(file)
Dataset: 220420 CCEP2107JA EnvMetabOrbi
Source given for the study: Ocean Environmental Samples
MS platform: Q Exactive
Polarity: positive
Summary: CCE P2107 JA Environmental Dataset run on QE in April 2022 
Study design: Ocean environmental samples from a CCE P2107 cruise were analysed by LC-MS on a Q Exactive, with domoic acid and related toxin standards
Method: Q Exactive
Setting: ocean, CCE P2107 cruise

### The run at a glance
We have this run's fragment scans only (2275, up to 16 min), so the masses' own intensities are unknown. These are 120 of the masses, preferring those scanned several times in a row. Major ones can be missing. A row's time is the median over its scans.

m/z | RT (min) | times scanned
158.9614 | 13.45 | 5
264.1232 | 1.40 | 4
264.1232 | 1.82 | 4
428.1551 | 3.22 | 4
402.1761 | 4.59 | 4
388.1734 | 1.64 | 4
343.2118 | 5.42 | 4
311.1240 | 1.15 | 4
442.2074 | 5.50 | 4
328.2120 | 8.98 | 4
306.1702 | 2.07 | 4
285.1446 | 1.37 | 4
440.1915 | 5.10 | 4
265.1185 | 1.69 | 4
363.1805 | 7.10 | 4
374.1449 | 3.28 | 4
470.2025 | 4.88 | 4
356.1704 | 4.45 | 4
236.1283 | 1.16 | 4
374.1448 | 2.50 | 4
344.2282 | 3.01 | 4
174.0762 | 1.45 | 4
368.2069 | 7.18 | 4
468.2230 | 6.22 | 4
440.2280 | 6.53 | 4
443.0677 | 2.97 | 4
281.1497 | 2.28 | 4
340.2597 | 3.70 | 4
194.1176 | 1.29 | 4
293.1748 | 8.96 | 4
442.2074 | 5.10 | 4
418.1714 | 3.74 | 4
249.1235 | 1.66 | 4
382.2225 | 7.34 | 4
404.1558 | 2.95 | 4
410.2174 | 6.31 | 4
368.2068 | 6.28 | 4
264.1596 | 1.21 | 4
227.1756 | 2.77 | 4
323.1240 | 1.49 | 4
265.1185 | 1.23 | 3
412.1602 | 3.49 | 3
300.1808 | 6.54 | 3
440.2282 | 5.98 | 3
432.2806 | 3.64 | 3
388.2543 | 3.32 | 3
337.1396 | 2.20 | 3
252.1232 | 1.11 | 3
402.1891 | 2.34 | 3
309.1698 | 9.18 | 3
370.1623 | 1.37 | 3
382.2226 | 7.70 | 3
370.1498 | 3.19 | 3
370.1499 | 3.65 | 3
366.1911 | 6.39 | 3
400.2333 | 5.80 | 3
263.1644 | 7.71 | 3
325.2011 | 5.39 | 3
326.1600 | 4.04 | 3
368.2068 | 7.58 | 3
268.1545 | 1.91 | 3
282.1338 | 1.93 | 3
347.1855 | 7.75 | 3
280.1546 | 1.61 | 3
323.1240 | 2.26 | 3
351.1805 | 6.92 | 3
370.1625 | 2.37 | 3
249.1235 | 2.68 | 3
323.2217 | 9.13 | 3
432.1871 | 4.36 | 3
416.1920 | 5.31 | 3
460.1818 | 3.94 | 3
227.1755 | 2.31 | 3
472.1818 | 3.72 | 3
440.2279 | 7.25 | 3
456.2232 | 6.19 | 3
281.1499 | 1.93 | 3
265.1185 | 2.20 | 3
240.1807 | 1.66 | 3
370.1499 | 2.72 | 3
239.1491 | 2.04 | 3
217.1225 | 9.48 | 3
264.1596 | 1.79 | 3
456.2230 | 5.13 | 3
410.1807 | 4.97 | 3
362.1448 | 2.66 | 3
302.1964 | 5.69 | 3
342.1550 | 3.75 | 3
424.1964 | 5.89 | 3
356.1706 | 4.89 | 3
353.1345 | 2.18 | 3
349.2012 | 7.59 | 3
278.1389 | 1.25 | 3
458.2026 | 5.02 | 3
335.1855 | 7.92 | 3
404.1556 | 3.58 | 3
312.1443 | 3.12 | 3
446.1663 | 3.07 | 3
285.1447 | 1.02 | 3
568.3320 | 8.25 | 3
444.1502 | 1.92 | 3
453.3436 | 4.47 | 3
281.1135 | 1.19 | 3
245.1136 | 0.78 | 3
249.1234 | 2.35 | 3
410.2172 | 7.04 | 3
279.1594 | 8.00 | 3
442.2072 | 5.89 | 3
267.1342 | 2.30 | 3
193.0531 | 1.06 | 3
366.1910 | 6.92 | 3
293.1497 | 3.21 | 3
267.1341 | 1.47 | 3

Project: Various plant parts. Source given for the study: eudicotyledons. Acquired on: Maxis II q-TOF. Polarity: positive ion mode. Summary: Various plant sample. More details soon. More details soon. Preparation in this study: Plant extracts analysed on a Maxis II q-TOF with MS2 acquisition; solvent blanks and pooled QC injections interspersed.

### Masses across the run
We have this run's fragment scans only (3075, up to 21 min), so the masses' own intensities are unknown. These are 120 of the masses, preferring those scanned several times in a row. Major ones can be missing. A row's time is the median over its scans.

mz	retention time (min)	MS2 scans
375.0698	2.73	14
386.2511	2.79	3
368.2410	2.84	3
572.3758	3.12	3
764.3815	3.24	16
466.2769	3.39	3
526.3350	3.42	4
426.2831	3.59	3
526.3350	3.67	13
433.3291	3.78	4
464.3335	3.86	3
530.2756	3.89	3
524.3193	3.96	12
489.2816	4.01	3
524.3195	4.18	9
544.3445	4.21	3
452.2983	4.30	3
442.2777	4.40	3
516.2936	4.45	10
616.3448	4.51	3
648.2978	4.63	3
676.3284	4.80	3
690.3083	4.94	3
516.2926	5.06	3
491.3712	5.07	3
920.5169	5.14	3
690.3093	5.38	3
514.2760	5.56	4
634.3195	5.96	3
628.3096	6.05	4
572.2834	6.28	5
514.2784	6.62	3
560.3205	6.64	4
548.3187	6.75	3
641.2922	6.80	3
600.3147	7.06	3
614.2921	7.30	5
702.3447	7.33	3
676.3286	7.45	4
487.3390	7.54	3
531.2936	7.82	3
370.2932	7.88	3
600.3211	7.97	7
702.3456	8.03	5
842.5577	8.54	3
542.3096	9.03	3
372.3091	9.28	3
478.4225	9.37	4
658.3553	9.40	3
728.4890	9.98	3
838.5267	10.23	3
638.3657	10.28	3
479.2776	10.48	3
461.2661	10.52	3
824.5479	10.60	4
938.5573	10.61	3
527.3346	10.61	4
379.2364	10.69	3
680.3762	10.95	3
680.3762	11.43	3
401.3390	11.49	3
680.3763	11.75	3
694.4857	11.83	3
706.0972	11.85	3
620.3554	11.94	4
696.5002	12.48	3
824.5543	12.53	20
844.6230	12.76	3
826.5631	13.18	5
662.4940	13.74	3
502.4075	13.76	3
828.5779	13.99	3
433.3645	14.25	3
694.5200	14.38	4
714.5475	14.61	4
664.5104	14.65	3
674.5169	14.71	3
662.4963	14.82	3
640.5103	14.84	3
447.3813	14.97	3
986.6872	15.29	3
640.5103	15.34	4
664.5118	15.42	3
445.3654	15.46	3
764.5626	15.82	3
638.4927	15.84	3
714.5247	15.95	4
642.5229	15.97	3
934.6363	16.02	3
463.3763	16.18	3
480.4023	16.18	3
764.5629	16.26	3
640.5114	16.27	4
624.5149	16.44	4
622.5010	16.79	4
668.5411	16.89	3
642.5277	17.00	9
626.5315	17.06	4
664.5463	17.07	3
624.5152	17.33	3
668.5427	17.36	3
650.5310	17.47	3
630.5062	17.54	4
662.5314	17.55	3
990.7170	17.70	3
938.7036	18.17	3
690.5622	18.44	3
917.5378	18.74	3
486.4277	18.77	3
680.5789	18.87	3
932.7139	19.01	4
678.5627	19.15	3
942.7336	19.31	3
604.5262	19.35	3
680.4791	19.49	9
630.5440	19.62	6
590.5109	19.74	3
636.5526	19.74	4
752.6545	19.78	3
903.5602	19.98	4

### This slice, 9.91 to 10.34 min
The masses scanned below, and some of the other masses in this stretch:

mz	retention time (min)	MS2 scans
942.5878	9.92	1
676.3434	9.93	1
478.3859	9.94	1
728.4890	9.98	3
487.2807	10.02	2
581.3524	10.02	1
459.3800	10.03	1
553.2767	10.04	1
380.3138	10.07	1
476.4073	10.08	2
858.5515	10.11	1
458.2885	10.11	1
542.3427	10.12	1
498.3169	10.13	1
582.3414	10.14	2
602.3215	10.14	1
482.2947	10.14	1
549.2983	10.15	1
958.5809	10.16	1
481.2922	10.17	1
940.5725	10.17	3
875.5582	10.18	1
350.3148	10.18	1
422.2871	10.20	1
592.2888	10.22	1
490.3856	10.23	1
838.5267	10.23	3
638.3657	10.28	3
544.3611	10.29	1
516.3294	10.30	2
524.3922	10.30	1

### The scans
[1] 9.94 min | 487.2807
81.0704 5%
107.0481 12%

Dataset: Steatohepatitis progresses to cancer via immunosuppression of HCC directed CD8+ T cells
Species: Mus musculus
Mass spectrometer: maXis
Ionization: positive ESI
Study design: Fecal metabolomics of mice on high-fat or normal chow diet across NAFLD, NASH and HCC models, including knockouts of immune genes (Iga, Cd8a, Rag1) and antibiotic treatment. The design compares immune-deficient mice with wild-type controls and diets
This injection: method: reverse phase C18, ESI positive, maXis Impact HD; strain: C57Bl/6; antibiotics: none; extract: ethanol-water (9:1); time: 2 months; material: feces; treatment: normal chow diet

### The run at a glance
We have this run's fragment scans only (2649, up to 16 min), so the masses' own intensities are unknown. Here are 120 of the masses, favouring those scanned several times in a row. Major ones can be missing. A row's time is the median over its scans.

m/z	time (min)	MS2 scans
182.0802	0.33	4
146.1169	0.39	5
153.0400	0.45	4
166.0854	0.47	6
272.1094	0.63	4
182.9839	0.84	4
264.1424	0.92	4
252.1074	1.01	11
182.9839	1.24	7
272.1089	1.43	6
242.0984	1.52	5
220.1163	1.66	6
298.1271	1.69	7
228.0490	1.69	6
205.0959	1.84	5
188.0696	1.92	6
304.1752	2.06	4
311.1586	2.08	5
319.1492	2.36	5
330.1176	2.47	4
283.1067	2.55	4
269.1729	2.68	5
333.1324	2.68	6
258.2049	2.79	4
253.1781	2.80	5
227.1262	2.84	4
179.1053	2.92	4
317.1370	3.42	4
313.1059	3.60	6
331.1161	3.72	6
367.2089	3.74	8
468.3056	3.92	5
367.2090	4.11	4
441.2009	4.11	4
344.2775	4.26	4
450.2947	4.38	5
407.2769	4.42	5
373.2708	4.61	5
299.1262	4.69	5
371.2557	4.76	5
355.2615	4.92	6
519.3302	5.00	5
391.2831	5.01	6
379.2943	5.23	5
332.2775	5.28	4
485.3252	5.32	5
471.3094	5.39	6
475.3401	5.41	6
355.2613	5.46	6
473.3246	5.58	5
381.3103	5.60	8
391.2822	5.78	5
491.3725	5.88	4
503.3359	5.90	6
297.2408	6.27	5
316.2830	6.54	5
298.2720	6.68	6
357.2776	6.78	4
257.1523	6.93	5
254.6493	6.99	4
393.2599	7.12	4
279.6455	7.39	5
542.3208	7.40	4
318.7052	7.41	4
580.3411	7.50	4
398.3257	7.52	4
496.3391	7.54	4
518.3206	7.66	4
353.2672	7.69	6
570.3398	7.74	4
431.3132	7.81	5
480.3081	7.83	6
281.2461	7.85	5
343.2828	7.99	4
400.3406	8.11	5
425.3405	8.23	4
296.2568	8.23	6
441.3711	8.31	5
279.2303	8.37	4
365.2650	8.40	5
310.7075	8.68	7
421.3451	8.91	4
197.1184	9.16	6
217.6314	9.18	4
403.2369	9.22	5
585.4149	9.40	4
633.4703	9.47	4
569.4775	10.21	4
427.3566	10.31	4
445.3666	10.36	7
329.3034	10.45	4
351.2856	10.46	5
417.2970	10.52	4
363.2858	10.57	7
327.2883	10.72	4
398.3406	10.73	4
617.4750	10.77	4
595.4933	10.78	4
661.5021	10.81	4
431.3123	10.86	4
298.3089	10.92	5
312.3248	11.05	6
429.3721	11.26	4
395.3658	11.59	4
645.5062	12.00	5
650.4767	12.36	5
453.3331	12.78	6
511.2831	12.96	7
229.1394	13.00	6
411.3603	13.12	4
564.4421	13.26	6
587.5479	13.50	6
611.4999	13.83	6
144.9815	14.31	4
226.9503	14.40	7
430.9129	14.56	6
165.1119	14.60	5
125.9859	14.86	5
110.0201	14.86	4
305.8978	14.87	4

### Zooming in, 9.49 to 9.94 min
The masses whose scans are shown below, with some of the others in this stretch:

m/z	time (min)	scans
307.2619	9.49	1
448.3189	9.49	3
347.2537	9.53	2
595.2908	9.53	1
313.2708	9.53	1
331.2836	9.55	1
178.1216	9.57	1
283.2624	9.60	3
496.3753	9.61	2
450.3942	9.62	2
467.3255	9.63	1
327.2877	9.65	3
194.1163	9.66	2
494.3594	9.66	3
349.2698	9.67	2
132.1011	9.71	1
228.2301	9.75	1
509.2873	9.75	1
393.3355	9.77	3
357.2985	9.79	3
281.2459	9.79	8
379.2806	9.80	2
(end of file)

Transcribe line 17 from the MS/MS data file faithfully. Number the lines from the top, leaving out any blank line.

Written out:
388.1734 | 1.64 | 4